while ( $taylorPoint >= $x )

{

$taylorPoint -= $halfPi;

$taylorIndex += 1;

}

// Figure out what point we are starting.

// Now the value is needed as a BC number.

$taylorPoint = 2 - $taylorIndex / 2;

$taylorPoint = bcmul( $taylorPoint, bcpi() );

// The index for what the nth derivative will be.

// Note that $taylorIndex is subtracted by one in order to iterate it. This

// is the same as adding 3 and doing a modulus by 4.

$taylorIndex %= 4;

// To do sine rather than cosine, simply add one to the starting index.

if ( $isSine )

$taylorIndex = ( $taylorIndex + 1 ) % 4;

// This is a look-up table for the derivatives.

$taylorIndexMap = array( 1, 0, -1, 0 );

// Setup the series variables.

$x = bcsub( $x, $taylorPoint );

$power = 1;

$newResult = 0;

$result = -1; // <- Something not equal to $newResult

$n = 0;

$fact = 1;

while ( bccomp( $newResult, $result ) )

{

// Get the nth derivative of the Taylor point.

$derivative = $taylorIndexMap[ $taylorIndex ];

// Don't bother doing any addition of derivative is zero.

if ( 0 != $derivative )

{

$result = $newResult;

if ( -1 == $derivative )

$accumulator = bcneg( $power );

else

$accumulator = $power;

$accumulator = bcdiv( $accumulator, $fact );

$newResult = bcadd( $result, $accumulator );

}

$n += 1;

$power = bcmul( $power, $x );

$fact = bcmul( $fact, $n );

$taylorIndex = ( $taylorIndex + 3 ) % 4;

}

// Cut off the last few used to account for accumulated error--they are

// incorrect anyway.

$result = bcround( $result, $scale - 1 );

bcscale( $scale );

return $result;

}

/*

* Computes cosine of x.

* @author Andrew Que.

* @license Public domain.

*/

function bcsin( $x )

{

return bccos( $x, true );

}

/*

* Return the BC math scale.

*

* This function will return the last value passed to bcscale.

*

* @author Andrew Que.

* @license Public domain.

*/

function bcGetScale()

{

return strlen( bcadd( 0, 0 ) ) - 2;

}

/*

* Rounds a value to the number of places requested.

* @author Andrew Que.

* @license Public domain.

*/

function bcRound( $value, $places )

{

// Round result by adding 5x10^(-places).

if ( -1 == bccomp( $value, "0" ) )

$value = bcadd( $value, "-0." . str_pad( "", $places, "0" ) . "5" );

else

$value = bcadd( $value, "0." . str_pad( "", $places, "0" ) . "5" );

// Split number into the whole and fractional parts.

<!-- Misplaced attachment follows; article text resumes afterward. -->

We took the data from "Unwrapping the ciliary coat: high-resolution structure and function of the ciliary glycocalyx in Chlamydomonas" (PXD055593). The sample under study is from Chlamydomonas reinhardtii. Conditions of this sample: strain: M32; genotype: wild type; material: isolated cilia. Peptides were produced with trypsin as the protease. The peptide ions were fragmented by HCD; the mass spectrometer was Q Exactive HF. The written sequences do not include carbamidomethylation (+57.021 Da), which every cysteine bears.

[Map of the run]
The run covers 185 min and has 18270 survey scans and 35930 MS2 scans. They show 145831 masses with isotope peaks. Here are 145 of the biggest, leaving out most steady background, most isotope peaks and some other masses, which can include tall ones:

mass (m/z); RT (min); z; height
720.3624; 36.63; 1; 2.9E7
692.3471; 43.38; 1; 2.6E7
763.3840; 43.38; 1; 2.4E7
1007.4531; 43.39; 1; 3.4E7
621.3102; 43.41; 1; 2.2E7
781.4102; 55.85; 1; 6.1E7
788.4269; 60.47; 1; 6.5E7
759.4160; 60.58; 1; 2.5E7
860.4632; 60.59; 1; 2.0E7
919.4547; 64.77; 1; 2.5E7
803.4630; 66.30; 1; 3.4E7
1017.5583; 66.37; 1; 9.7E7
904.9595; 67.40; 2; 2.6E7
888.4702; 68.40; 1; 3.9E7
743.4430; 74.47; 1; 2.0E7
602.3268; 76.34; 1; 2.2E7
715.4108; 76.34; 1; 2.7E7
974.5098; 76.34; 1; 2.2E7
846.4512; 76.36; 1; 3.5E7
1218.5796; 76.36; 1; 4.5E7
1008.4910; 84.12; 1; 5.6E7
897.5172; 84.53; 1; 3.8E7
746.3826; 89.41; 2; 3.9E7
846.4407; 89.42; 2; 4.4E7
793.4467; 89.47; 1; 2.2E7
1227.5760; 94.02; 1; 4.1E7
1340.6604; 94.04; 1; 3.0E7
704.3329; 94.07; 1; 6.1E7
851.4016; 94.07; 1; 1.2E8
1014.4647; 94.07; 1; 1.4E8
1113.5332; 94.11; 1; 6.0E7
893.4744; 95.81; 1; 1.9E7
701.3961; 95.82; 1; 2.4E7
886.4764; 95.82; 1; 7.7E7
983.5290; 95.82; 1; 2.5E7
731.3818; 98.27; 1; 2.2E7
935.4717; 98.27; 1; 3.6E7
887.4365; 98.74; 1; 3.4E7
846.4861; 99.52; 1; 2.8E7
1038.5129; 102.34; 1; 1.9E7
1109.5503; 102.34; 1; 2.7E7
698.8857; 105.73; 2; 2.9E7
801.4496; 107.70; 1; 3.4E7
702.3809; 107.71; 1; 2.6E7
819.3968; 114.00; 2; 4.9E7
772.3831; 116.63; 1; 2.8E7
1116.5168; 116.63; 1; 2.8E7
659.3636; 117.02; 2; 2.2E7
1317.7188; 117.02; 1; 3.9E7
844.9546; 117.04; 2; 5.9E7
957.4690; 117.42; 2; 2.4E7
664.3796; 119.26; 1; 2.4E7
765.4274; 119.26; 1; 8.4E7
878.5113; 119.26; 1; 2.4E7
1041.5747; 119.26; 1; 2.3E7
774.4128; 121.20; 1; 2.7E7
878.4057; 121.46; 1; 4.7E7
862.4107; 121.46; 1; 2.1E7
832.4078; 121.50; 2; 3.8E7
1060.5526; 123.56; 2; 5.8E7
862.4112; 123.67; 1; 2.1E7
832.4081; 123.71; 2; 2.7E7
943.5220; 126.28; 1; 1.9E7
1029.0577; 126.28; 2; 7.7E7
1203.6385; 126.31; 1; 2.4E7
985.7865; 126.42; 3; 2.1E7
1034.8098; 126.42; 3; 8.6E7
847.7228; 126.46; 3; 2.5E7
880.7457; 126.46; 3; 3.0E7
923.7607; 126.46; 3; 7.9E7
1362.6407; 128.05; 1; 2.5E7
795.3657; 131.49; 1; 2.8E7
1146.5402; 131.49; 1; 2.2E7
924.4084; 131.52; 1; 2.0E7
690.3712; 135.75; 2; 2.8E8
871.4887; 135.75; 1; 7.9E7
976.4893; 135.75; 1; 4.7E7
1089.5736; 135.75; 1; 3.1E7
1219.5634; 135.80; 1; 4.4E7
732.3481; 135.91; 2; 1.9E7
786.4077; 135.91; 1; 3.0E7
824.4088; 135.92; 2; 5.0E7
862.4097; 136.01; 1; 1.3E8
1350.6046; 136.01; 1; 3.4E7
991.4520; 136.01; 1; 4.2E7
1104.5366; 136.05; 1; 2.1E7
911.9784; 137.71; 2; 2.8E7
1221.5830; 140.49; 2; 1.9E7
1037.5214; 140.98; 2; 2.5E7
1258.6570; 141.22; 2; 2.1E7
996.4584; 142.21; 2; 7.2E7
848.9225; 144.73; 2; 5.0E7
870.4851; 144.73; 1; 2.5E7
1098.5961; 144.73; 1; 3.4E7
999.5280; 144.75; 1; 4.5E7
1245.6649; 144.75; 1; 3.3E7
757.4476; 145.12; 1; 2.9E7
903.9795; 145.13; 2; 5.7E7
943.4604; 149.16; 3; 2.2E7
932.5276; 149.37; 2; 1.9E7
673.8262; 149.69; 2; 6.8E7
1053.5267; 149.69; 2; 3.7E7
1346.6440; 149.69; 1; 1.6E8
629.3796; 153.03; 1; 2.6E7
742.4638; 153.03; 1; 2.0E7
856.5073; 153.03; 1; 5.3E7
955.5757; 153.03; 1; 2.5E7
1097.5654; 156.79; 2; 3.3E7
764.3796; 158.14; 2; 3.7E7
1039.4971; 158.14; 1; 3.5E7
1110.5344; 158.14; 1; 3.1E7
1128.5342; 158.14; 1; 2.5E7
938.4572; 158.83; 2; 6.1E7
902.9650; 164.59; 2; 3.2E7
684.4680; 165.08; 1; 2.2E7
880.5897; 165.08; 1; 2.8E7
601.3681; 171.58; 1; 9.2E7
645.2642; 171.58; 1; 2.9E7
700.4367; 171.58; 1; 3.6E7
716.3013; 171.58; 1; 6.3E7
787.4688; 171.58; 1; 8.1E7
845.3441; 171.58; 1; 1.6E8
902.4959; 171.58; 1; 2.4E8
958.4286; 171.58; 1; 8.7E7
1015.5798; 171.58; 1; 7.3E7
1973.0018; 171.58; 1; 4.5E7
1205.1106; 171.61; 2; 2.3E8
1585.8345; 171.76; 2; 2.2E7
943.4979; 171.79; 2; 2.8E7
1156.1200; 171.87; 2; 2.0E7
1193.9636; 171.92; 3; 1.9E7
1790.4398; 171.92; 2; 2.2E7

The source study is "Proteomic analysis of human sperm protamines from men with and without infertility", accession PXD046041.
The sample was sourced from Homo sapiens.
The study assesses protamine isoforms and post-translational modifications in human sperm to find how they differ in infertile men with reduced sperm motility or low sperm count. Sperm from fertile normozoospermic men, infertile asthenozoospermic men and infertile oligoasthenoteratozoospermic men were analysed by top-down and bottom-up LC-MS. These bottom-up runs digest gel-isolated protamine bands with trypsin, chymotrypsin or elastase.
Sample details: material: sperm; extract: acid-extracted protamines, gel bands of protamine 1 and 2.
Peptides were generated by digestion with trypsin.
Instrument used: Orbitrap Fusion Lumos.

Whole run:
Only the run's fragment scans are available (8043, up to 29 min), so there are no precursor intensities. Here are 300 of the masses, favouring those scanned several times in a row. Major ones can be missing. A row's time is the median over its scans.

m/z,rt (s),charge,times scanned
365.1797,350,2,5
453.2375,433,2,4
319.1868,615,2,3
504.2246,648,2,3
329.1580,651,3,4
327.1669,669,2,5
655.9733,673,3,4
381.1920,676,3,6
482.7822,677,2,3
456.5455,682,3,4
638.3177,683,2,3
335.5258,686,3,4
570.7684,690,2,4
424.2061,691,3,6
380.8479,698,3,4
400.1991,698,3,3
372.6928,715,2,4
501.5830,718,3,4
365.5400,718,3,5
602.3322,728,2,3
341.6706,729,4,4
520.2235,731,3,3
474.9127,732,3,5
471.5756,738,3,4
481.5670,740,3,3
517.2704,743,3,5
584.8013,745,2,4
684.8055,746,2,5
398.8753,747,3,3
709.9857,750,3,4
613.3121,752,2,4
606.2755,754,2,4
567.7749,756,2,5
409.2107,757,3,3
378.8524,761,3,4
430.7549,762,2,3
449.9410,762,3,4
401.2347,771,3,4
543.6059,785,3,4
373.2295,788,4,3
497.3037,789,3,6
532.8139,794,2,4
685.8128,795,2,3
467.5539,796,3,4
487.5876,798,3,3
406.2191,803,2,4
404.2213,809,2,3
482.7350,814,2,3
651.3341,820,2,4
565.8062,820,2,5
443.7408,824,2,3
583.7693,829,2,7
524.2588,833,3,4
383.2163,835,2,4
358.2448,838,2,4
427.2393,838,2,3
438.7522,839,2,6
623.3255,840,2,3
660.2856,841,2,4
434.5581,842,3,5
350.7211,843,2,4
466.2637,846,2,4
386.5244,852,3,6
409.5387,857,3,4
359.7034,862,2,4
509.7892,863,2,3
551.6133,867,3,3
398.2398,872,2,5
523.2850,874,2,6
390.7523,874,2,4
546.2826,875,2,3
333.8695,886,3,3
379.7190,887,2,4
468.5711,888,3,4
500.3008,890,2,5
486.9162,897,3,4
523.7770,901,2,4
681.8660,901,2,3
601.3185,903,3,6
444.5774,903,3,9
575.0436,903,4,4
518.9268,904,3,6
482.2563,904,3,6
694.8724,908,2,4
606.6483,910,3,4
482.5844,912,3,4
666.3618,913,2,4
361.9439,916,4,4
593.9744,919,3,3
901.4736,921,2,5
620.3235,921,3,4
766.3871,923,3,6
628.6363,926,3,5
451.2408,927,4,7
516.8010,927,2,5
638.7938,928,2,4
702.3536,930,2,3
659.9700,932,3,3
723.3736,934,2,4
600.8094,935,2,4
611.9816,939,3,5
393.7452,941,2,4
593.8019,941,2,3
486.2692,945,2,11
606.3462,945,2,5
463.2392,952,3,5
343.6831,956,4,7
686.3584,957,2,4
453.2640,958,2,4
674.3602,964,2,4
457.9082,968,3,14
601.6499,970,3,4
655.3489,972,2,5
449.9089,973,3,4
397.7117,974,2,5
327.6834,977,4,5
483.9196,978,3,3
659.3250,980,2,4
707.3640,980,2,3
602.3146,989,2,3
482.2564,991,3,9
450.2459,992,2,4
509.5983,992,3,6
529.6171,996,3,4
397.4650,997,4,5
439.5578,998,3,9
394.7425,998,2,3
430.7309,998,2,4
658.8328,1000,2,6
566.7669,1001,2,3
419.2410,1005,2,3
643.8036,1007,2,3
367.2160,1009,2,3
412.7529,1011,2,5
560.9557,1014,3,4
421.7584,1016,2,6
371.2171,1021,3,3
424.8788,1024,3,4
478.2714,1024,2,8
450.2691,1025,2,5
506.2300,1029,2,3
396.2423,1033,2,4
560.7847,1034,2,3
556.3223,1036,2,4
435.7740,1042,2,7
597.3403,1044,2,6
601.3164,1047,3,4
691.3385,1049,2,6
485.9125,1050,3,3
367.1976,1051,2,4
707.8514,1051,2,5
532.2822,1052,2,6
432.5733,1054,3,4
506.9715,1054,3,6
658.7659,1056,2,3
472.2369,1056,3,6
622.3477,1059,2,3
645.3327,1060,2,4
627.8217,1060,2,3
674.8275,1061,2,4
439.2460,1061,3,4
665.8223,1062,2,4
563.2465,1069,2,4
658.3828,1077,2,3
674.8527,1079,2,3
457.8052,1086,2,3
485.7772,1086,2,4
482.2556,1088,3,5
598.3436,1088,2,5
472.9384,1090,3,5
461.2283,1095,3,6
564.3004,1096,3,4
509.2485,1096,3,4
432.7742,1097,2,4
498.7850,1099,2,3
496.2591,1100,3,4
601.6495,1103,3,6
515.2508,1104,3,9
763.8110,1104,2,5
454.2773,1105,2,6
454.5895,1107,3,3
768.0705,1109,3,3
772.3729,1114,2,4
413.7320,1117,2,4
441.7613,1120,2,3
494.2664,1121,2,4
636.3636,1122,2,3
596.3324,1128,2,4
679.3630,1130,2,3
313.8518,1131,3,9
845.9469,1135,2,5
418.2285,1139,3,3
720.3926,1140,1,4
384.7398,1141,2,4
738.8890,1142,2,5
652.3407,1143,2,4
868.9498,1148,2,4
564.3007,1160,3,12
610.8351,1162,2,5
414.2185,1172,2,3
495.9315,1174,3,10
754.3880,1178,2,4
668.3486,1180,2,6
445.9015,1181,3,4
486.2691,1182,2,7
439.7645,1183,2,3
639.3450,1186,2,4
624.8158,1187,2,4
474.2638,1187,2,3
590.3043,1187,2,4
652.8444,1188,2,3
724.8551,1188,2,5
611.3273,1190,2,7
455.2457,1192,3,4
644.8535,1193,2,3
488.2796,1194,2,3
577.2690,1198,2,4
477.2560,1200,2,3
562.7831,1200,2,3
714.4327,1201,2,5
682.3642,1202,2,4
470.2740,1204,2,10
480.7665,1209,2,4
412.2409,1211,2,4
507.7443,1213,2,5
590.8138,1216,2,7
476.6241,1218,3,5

list( $integer, $fractional ) = explode( ".", $value );

// If are result uses all the digits, cut off the last few used to account

// for rounding error--they are incorrect anyway.

if ( strlen( $fractional ) > $places )

{

$fractional = substr( $fractional, 0, $places );

$value = $integer . "." . $fractional;

}

return $value;

}

/*

* Negate value.

* @author Andrew Que.

* @license Public domain.

*/

function bcneg( $value )

{

// Already negative?

if ( '-' == $value[ 0 ] )

$value = substr( $value, 1 );

else

$value = "-$value";

return $value;

}

/*

* Computes constant pi.

*

* Implementation uses Spigot algorithms. Should converge rapidly.

* Verified to 1000 decimal places.

*

* @author Andrew Que.

* @license Public domain.

*/

function bcpi( $desiredScale = 0 )

{

// Cache value of Pi so it is not recalculated if the scale isn't changed.

static $pi = NAN;

static $piScale = 0;

// Turn up the scale for the duration of this function to avoid rounding

// error.

$scale = bcGetScale();

// Has the scale increased?

if ( ( $scale > $piScale )

|| ( $desiredScale > $piScale ) )

{

$piScale = max( $desiredScale, $scale );

// $$$FUTURE - Arbitrary. Test and determine what is actually needed.

bcscale( $piScale + 5 );

$index = 0;

$newResult = 0;

$result = -1;

while ( bccomp( $newResult, $result ) )

{

$result = $newResult;

$accumulator = bcdiv( 4, ( 8 * $index + 1 ) );

$accumulator = bcsub( $accumulator, bcdiv( 2, ( 8 * $index + 4 ) ) );

$accumulator = bcsub( $accumulator, bcdiv( 1, ( 8 * $index + 5 ) ) );